We seek to ultimately understand 3 basic questions: (1) Do early-life seizures (ELS) trigger intellectual disability (ID) with an autistic phenotype? (2) What signaling programs triggered by ELS potentially underlie this phenotype? (3) What are the rational, long-term pharmacological treatments to improve the abnormalities in synaptic plasticity and the in vivo phenotype? Our preliminary studies provide electrophysiological, pharmacological and biochemical evidence to suggest that ELS induces a chronic phenotype similar to other genetic forms of ID and autism such as Fragile X (FRAX) with FMRP dysfunction and Tuberous Sclerosis (TSC) with mTOR dysfunction. We propose three specific aims, utilizing electrophysiological, biochemical, immuno-cytochemistry and behavioral studies. Studies will use adult rats following a single kainate-induced ELS at post-natal day (P) 7. These studies will further investigate the mechanisms underlying altered mGluR-LTD measured electrophysiologically and test the hypothesis that ELS leads to a phenotype similar to other genetic forms of autism. Comparisons will be made to age-matched saline injected controls.
Specific Aim 1 : Determine the mechanisms underlying enhanced mGluR-dependent LTD observed following ELS. This will test the hypothesis that mGluR-dependent LTD is altered following ELS similar to that mediated by genetically disrupted FMRP expression and can be modified pharmacologically in a similar fashion.
Specific Aim 2 : Characterize the signaling pathways associated with S6 kinase (SK1) hyperactivation following ELS. This will test the hypothesis that signaling pathways are altered following ELS in a similar fashion to that mediated by disrupted FMRP expression and hyperactive mTOR, as in FRAX and TSC, respectively.
Specific Aim 3 : Further characterize the behavioral and electrographic in vivo phenotype following ELS. This will test the hypothesis that behavioral modalities beyond abnormal fear conditioning are induced by ELS that are consistent with an autism-like phenotype. By determining the pharmacological modulators of enhanced LTD following ELS, we will determine if this alteration in plasticity shares key features with that associated with FRAX and TSC. The pharmacological interventions advanced in FRAX and TSC are mirrored by our studies proposed here. Our studies will inform whether other forms of ID and autism potentially may share their pharmacological sensitivity and determine other potential therapeutic targets. These studies will advance the novel hypothesis that FMRP dysfunction can be seen in ID and/or autism outside of FRAX. This could impact treatment strategies for all causes of ID and/or autism. Our findings will support our hypothesis that seizures, as an external environmental factor, directly influence the development of ID and/or an autistic phenotype. These hypotheses cannot be tested in a straightforward fashion in patients. The use of our novel animal model of ELS triggering ID with an autistic phenotype allows these elusive clinical questions to be addressed more directly.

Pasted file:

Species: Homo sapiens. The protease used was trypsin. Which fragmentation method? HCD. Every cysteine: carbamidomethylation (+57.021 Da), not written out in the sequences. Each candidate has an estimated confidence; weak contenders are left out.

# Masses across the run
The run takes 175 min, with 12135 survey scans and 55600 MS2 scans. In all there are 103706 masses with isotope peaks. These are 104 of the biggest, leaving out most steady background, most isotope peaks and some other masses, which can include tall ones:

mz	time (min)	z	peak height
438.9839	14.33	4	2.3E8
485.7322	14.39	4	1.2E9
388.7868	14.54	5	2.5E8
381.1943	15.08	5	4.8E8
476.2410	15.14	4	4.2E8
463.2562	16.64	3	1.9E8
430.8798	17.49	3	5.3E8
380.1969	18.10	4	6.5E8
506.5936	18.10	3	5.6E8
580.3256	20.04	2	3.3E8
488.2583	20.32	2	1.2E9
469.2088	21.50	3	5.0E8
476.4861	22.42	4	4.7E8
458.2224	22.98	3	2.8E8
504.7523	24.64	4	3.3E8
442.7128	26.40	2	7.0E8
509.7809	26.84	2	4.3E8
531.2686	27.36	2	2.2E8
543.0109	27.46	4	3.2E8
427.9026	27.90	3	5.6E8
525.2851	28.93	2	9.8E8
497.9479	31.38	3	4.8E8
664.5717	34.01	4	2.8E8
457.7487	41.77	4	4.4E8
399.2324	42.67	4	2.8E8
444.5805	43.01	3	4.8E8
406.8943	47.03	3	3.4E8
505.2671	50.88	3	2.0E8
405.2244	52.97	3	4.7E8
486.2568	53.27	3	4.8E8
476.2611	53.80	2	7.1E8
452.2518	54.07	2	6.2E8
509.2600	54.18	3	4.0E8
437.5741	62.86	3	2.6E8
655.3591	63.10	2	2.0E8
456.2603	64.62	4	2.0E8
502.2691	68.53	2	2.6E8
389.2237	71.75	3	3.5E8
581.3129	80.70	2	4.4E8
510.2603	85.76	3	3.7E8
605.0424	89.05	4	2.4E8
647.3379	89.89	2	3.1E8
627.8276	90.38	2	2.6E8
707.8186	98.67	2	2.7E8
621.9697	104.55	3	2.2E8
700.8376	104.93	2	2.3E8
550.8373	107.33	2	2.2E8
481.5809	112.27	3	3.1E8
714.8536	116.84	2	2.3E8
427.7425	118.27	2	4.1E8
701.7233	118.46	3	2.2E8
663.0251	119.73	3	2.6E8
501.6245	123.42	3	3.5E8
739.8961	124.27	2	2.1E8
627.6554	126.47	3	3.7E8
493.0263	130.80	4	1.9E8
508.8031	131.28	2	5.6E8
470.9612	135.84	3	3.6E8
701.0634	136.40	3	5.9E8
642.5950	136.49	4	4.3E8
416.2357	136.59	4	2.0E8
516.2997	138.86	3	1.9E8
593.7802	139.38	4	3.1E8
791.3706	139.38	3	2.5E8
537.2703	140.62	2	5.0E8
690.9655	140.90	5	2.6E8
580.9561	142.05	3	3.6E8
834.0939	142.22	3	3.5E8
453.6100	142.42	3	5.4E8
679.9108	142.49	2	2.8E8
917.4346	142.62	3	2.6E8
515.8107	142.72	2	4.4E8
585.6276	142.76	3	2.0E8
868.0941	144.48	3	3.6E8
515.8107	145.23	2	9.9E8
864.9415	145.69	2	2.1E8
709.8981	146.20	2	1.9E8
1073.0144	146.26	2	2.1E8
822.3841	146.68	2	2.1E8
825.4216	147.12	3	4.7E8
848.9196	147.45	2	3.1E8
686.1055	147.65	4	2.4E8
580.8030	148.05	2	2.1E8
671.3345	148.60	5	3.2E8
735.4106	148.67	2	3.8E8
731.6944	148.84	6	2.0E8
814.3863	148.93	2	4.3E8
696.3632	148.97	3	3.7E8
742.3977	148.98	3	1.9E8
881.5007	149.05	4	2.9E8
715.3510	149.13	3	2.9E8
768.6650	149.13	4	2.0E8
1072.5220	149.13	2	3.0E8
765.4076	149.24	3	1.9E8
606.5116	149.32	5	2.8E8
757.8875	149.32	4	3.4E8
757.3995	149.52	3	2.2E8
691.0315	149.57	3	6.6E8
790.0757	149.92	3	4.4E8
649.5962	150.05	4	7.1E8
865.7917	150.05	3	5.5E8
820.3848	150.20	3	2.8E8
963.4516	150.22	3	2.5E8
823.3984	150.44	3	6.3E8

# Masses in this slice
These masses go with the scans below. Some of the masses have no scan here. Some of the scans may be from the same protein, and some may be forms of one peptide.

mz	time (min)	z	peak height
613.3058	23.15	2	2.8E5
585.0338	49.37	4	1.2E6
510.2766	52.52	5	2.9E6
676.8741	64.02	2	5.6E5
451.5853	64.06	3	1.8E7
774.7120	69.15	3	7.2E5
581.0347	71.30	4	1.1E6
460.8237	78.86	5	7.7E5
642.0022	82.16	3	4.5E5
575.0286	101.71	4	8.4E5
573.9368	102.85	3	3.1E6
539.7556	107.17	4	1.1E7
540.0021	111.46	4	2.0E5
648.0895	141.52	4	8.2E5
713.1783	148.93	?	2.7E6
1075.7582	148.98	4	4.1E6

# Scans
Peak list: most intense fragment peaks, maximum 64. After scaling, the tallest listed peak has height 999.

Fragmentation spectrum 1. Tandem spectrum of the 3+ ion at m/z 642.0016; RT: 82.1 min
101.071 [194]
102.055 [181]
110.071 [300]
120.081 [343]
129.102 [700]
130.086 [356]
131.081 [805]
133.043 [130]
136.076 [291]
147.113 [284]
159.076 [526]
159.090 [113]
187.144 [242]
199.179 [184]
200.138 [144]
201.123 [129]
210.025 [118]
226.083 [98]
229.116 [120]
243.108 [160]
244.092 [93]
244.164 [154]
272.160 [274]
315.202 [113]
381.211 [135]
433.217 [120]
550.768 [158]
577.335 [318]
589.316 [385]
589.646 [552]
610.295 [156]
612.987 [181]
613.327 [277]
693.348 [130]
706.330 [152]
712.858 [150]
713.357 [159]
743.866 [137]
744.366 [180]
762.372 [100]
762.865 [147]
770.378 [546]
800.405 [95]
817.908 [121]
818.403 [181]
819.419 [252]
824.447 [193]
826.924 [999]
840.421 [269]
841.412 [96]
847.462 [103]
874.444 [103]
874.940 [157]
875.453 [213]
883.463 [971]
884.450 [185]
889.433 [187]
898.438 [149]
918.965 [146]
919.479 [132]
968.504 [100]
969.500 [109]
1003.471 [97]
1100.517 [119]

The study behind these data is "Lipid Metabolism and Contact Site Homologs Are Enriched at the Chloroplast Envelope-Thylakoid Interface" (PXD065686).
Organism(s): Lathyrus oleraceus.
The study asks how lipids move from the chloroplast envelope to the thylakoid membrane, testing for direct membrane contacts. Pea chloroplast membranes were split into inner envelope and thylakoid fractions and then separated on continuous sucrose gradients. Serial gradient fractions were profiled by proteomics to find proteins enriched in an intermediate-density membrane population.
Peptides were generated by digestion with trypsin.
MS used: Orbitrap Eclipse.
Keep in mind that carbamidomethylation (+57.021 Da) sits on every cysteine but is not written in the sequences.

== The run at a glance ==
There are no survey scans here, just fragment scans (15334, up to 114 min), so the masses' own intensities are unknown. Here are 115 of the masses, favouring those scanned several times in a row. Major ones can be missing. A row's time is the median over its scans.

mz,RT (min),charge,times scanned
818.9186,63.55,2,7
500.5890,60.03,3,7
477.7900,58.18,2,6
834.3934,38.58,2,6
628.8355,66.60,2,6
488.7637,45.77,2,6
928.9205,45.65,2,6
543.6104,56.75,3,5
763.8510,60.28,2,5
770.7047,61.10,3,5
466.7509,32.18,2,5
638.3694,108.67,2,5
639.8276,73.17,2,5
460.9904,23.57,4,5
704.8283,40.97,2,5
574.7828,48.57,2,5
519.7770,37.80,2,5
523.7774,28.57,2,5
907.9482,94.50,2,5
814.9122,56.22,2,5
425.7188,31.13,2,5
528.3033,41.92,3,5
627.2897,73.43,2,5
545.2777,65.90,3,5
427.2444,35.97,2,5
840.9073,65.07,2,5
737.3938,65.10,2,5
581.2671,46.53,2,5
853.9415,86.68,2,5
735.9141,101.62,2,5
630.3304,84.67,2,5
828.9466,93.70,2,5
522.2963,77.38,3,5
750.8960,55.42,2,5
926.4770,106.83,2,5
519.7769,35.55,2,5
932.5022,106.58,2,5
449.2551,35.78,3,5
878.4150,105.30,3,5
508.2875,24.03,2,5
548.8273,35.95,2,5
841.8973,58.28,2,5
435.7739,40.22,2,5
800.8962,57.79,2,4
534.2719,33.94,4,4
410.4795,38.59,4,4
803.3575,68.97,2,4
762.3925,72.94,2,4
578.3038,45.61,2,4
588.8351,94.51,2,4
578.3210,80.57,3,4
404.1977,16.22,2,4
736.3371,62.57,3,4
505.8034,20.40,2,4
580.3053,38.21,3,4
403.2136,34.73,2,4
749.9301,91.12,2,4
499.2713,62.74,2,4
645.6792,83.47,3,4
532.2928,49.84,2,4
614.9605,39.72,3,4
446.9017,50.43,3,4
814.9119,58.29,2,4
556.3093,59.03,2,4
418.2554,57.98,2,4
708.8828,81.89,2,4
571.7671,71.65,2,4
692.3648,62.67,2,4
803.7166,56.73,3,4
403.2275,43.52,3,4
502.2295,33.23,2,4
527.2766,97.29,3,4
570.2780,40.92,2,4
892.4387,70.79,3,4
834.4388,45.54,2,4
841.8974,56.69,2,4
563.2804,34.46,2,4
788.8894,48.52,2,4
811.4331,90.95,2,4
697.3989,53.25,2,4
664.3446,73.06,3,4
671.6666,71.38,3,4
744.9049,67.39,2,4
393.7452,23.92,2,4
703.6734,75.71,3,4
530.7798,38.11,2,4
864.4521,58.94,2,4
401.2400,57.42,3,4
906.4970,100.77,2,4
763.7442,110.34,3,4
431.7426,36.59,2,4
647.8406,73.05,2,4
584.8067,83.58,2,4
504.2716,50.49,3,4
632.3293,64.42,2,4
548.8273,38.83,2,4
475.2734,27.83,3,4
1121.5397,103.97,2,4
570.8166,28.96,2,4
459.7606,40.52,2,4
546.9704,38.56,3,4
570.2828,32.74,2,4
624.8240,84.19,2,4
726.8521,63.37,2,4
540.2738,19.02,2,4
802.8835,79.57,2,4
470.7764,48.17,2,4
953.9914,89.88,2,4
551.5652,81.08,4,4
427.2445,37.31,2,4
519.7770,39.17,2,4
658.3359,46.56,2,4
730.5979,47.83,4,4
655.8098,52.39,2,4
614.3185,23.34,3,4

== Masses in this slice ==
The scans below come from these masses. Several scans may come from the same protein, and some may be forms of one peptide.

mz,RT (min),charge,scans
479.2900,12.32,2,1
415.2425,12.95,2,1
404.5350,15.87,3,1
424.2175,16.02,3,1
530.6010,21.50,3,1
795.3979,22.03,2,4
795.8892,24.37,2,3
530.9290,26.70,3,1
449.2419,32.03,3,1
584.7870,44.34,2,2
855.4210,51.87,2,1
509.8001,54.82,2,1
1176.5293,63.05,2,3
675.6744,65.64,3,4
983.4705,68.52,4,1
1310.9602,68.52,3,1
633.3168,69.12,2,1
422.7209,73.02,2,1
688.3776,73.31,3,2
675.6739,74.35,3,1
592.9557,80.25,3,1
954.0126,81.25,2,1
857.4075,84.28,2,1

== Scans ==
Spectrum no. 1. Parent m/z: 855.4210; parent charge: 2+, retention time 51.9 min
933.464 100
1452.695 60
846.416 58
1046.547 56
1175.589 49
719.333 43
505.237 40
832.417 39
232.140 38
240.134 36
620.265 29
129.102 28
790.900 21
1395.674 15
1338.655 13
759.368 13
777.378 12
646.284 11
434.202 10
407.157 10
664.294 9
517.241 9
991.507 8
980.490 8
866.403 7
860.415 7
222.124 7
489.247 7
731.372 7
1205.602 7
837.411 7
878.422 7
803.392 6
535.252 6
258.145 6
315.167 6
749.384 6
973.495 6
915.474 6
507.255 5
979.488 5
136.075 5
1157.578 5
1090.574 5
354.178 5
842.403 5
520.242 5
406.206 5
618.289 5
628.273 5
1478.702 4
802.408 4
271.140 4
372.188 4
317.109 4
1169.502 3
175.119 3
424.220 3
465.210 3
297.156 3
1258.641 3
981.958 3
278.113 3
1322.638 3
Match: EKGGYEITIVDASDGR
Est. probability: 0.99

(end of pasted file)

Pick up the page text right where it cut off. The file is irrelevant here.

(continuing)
Public Health Relevance

We seek to ultimately understand 3 basic questions: (1) Do early-life seizures (ELS) trigger intellectual disability (ID) with an autistic phenotype? (2) What signaling programs triggered by ELS potentially underlie this phenotype? (3) What are the rational, long-term pharmacological treatments to improve the abnormalities in synaptic plasticity and the in vivo phenotype? By determining the pharmacological modulators of enhanced LTD following ELS, we will determine if this alteration in plasticity shares key features with that associated with FRAX and TSC. The pharmacological interventions advanced in FRAX and TSC are mirrored by our studies proposed here. Our studies will inform whether other forms of ID and autism potentially may share their pharmacological sensitivity and determine other potential therapeutic targets. These studies will advance the novel hypothesis that FMRP dysfunction can be seen in ID and/or autism outside of FRAX. This could impact treatment strategies for all causes of ID and/or autism. Our findings will support our hypothesis that seizures, as an external environmental factor, directly influence the development of ID and/or an autistic phenotype. These hypotheses cannot be tested in a straightforward fashion in patients. The use of our novel animal model of ELS triggering ID with an autistic phenotype allows these elusive clinical questions to be addressed more directly.

Agency
National Institute of Health (NIH)
Institute
National Institute of Neurological Disorders and Stroke (NINDS)
Type
Research Project (R01)
Project #
5R01NS076577-03
Application #
8533043
Study Section
Developmental Brain Disorders Study Section (DBD)
Program Officer
Mamounas, Laura
Project Start
2011-09-01
Project End
2016-08-31
Budget Start
2013-09-01
Budget End
2014-08-31
Support Year
3
Fiscal Year
2013
Total Cost
$313,576
Indirect Cost
$102,482
Name
University of Colorado Denver
Department
Pediatrics
Type
Schools of Medicine
DUNS #
041096314
City
Aurora
State
CO
Country
United States
Zip Code
80045